Neither red nor blue. Neither Republicans nor Democrats.Two days after US ‘midterm elections’, Georgia turns its attention to Chase Oliver, a self-proclaimed libertarian “Supporters of guns and gays” He didn’t make it until Wednesday night 2% of the vote, leading the decision in the key state to the second round.
His candidacy denies any major Democratic majority Raphael Warnock and Republicans Herschel Walker, which will force them to see their faces again in the Dec. 6 poll. Control of the U.S. Senate awaits three key states: Georgia, Nevada and Arizona, and may depend on that outcome.
in the statement New York TimesChase Oliver denies allegations of sowing chaos. “I can’t destroy what’s already rotten”he told the newspaper. “This is the bipartisan state of Washington at the moment: it’s rotten.”
When it all started, back in June, Oliver could only get $7,700 in fundingknew he couldn’t win the race, but his goal was to achieve what just happened: The second lap, in his words, highlighted the state’s problems.
Oliver Accumulation Over 81,000 votes cast, according to official statistics. That’s more than double the gap between the two leading candidates. Warnock led Wednesday afternoon with about 1,941,000 votes to Walker with 1,906,000.
Minimum margin means Oliver voters can decide the runoff, if everyone supports the candidate. But for now, it’s unclear who Oliver will support, Warnock, the pastor of the church where Martin Luther King Jr. preached, or Walker, a football star with a tumultuous personal life endorsed by former President Donald Trump.
In the second round, the Oliver plan, which supports gun rights, marijuana legalization, abortion and immigration reform, passed activist role. He floated the idea of debating both candidates, asking them the questions that matter to liberal voters so they can decide who to trust.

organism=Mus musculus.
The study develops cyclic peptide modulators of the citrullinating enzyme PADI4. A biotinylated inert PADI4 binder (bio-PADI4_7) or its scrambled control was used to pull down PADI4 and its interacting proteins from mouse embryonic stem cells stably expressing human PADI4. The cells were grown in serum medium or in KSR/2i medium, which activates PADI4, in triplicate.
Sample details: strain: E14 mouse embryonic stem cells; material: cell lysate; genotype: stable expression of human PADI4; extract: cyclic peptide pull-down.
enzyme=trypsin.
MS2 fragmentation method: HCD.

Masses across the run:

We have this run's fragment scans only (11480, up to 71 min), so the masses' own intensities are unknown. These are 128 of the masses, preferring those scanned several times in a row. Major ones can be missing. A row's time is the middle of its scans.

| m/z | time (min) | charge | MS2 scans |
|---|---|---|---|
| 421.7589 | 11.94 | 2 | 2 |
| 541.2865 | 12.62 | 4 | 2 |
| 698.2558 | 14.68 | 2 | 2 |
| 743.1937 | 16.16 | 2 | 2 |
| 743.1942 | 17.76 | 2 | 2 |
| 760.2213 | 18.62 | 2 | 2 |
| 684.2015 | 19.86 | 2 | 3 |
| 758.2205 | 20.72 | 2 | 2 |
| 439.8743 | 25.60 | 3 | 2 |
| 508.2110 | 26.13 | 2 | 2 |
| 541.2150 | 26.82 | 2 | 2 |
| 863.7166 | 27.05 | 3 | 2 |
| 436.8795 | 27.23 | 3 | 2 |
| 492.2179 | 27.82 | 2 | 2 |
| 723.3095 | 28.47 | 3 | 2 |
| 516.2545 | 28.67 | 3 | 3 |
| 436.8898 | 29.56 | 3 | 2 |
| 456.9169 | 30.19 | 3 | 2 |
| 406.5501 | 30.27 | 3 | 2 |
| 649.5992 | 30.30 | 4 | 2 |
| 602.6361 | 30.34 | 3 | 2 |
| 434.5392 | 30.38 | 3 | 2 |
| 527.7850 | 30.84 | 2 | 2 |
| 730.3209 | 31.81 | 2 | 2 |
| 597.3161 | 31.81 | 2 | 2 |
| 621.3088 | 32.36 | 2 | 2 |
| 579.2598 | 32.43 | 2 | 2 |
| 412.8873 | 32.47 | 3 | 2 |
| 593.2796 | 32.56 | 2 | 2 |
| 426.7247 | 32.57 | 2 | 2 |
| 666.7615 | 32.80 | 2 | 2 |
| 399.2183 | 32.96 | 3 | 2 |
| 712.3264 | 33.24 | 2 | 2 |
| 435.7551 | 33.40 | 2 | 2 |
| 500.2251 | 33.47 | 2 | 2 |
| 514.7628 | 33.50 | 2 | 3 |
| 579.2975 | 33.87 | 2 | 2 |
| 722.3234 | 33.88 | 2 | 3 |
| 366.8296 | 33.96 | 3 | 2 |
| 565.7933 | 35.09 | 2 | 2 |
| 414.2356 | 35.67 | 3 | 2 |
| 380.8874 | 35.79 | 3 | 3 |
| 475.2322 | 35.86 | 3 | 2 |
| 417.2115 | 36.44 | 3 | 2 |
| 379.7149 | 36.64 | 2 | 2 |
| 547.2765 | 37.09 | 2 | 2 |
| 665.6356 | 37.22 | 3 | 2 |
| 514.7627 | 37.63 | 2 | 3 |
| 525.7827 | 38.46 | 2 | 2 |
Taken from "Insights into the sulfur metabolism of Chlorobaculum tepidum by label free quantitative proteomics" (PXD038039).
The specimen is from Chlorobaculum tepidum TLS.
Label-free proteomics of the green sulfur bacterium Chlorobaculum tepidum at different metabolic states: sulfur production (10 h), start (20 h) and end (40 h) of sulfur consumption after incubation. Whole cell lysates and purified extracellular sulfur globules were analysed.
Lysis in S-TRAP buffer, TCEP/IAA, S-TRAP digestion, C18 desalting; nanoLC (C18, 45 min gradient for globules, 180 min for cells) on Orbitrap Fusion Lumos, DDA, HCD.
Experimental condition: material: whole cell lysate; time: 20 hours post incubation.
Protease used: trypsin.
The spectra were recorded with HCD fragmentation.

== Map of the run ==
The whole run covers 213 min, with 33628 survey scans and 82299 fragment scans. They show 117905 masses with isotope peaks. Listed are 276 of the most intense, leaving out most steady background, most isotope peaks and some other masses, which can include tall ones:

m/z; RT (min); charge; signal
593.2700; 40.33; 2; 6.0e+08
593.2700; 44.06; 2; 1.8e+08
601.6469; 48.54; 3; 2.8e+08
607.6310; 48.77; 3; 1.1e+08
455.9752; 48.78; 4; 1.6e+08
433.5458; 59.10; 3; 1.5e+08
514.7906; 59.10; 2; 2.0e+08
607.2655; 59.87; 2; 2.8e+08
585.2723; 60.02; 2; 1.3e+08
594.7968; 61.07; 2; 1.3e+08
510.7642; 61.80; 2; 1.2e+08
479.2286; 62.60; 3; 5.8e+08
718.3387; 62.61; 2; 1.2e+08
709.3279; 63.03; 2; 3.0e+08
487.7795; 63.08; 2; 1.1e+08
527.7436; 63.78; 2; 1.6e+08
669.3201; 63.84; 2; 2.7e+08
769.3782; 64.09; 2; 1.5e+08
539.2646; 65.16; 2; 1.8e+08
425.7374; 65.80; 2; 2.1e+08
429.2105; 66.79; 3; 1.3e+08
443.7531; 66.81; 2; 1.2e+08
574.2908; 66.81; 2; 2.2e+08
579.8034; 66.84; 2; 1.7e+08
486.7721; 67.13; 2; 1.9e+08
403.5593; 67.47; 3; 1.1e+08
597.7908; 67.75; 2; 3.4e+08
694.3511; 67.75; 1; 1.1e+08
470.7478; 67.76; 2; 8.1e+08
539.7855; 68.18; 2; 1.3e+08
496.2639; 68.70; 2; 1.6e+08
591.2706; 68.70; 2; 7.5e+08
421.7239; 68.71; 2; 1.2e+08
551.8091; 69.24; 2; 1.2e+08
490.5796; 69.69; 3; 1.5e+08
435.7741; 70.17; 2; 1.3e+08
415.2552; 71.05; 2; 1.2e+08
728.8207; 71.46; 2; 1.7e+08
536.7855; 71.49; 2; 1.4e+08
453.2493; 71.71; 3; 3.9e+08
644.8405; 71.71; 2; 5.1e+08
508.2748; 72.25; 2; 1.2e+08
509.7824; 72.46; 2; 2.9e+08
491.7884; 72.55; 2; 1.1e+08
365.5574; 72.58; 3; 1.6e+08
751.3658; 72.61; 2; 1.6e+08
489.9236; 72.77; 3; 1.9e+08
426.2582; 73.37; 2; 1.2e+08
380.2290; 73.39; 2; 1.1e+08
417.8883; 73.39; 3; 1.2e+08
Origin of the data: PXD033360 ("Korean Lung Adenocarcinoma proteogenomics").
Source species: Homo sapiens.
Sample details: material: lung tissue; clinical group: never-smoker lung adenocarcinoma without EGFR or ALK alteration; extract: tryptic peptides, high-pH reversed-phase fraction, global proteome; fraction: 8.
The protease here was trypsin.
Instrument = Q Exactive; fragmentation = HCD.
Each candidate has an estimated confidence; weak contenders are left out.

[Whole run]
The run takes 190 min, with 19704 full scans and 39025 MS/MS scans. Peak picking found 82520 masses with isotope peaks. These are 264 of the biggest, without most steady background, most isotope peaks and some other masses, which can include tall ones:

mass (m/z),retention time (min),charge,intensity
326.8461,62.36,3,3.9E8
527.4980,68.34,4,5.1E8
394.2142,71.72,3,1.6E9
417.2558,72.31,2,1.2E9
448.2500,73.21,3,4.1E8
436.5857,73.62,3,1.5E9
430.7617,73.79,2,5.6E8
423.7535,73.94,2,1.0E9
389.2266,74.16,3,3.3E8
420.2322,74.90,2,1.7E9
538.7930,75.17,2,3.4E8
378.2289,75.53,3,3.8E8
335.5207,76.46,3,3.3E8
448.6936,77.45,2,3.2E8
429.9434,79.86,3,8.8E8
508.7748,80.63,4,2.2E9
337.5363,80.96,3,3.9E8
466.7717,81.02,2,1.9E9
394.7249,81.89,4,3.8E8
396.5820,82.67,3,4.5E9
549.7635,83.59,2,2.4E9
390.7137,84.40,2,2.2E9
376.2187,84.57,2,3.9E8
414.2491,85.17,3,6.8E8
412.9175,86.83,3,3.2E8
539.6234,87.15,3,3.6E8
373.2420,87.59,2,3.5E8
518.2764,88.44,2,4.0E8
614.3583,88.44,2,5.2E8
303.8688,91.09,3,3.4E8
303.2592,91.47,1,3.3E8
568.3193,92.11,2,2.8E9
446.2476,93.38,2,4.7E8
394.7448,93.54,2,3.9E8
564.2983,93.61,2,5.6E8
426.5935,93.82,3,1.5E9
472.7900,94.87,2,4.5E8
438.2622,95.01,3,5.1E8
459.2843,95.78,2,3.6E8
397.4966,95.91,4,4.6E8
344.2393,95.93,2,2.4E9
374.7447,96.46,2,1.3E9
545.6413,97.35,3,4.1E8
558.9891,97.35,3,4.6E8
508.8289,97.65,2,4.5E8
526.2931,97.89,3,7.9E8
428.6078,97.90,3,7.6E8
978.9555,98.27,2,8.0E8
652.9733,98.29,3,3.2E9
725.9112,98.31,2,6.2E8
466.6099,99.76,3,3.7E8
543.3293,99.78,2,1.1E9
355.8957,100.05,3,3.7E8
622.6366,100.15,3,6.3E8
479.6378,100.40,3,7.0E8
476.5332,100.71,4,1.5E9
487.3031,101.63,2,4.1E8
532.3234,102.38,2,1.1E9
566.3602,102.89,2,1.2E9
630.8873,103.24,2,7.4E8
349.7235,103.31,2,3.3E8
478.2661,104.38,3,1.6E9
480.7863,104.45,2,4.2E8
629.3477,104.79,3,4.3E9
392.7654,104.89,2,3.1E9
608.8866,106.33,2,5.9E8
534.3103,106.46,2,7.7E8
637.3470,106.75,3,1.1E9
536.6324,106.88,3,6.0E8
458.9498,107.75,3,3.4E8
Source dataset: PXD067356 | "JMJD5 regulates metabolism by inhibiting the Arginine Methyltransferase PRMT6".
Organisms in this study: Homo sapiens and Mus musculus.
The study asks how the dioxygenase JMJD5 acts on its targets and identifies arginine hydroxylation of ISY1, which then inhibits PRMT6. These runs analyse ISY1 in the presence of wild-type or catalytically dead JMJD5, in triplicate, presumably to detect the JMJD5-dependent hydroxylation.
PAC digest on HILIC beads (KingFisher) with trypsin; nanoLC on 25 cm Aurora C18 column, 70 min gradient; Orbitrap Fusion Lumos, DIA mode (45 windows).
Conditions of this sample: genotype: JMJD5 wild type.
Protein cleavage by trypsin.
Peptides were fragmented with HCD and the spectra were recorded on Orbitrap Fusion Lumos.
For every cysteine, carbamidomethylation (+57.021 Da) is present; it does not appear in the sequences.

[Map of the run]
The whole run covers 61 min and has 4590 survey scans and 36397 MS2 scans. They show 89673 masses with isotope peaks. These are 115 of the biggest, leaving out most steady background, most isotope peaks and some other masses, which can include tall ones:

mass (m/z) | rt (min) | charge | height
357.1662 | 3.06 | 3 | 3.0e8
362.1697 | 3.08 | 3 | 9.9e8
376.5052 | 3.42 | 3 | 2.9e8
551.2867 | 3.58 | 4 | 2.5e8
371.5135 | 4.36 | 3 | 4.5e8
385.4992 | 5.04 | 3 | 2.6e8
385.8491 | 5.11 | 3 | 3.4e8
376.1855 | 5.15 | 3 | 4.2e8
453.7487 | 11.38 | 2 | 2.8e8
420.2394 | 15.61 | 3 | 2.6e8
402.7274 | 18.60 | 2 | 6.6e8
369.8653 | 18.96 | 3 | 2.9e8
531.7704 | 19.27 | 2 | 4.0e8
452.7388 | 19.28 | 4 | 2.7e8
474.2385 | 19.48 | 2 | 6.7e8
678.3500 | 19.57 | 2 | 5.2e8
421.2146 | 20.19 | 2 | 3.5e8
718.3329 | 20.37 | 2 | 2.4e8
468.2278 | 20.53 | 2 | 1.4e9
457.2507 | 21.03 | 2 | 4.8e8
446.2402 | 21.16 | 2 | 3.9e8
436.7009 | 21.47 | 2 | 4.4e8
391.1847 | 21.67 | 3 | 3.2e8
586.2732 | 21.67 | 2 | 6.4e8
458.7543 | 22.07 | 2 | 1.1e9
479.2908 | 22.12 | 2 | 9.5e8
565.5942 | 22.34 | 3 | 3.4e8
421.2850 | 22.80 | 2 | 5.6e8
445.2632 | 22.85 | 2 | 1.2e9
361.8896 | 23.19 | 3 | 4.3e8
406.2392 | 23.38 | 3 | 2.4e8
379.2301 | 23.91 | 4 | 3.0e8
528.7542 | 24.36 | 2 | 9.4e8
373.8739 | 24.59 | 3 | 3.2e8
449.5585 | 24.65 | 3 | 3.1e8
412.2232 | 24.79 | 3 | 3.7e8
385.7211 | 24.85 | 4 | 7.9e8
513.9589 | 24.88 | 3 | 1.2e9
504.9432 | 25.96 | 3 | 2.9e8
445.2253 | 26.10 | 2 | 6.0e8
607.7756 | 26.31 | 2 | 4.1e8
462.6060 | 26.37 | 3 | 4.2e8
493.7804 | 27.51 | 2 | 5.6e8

Historically, Republicans have the edge in most Georgia runoffs. But some political observers believe the upcoming vote could favor Warnock, given his personal scandalous history.
Third-party candidates are nothing new in American politics. In 1912, Theodore Roosevelt As a member of the Progressive Party, he played an important role. In 2000, some accused Ralph Nader of helping George W. Bush win Florida and the presidency.
Some Liberal candidates have wielded enormous clout in recent years, especially in elections that have hovered around a few percentage points. 2020 Liberal candidates, Joe Jorgenson, His performance was significant enough to tip the scales in favor of Joe Biden.
In Georgia that same year, Liberal Senate candidate Shane Hazel won the general election with 115,039 votes, more than the gap between Republican David Perdue and Democrats. Jon Ossoff. Ossoff beat Perdue in the tiebreaker, showing how a tiebreaker can jump into the dark.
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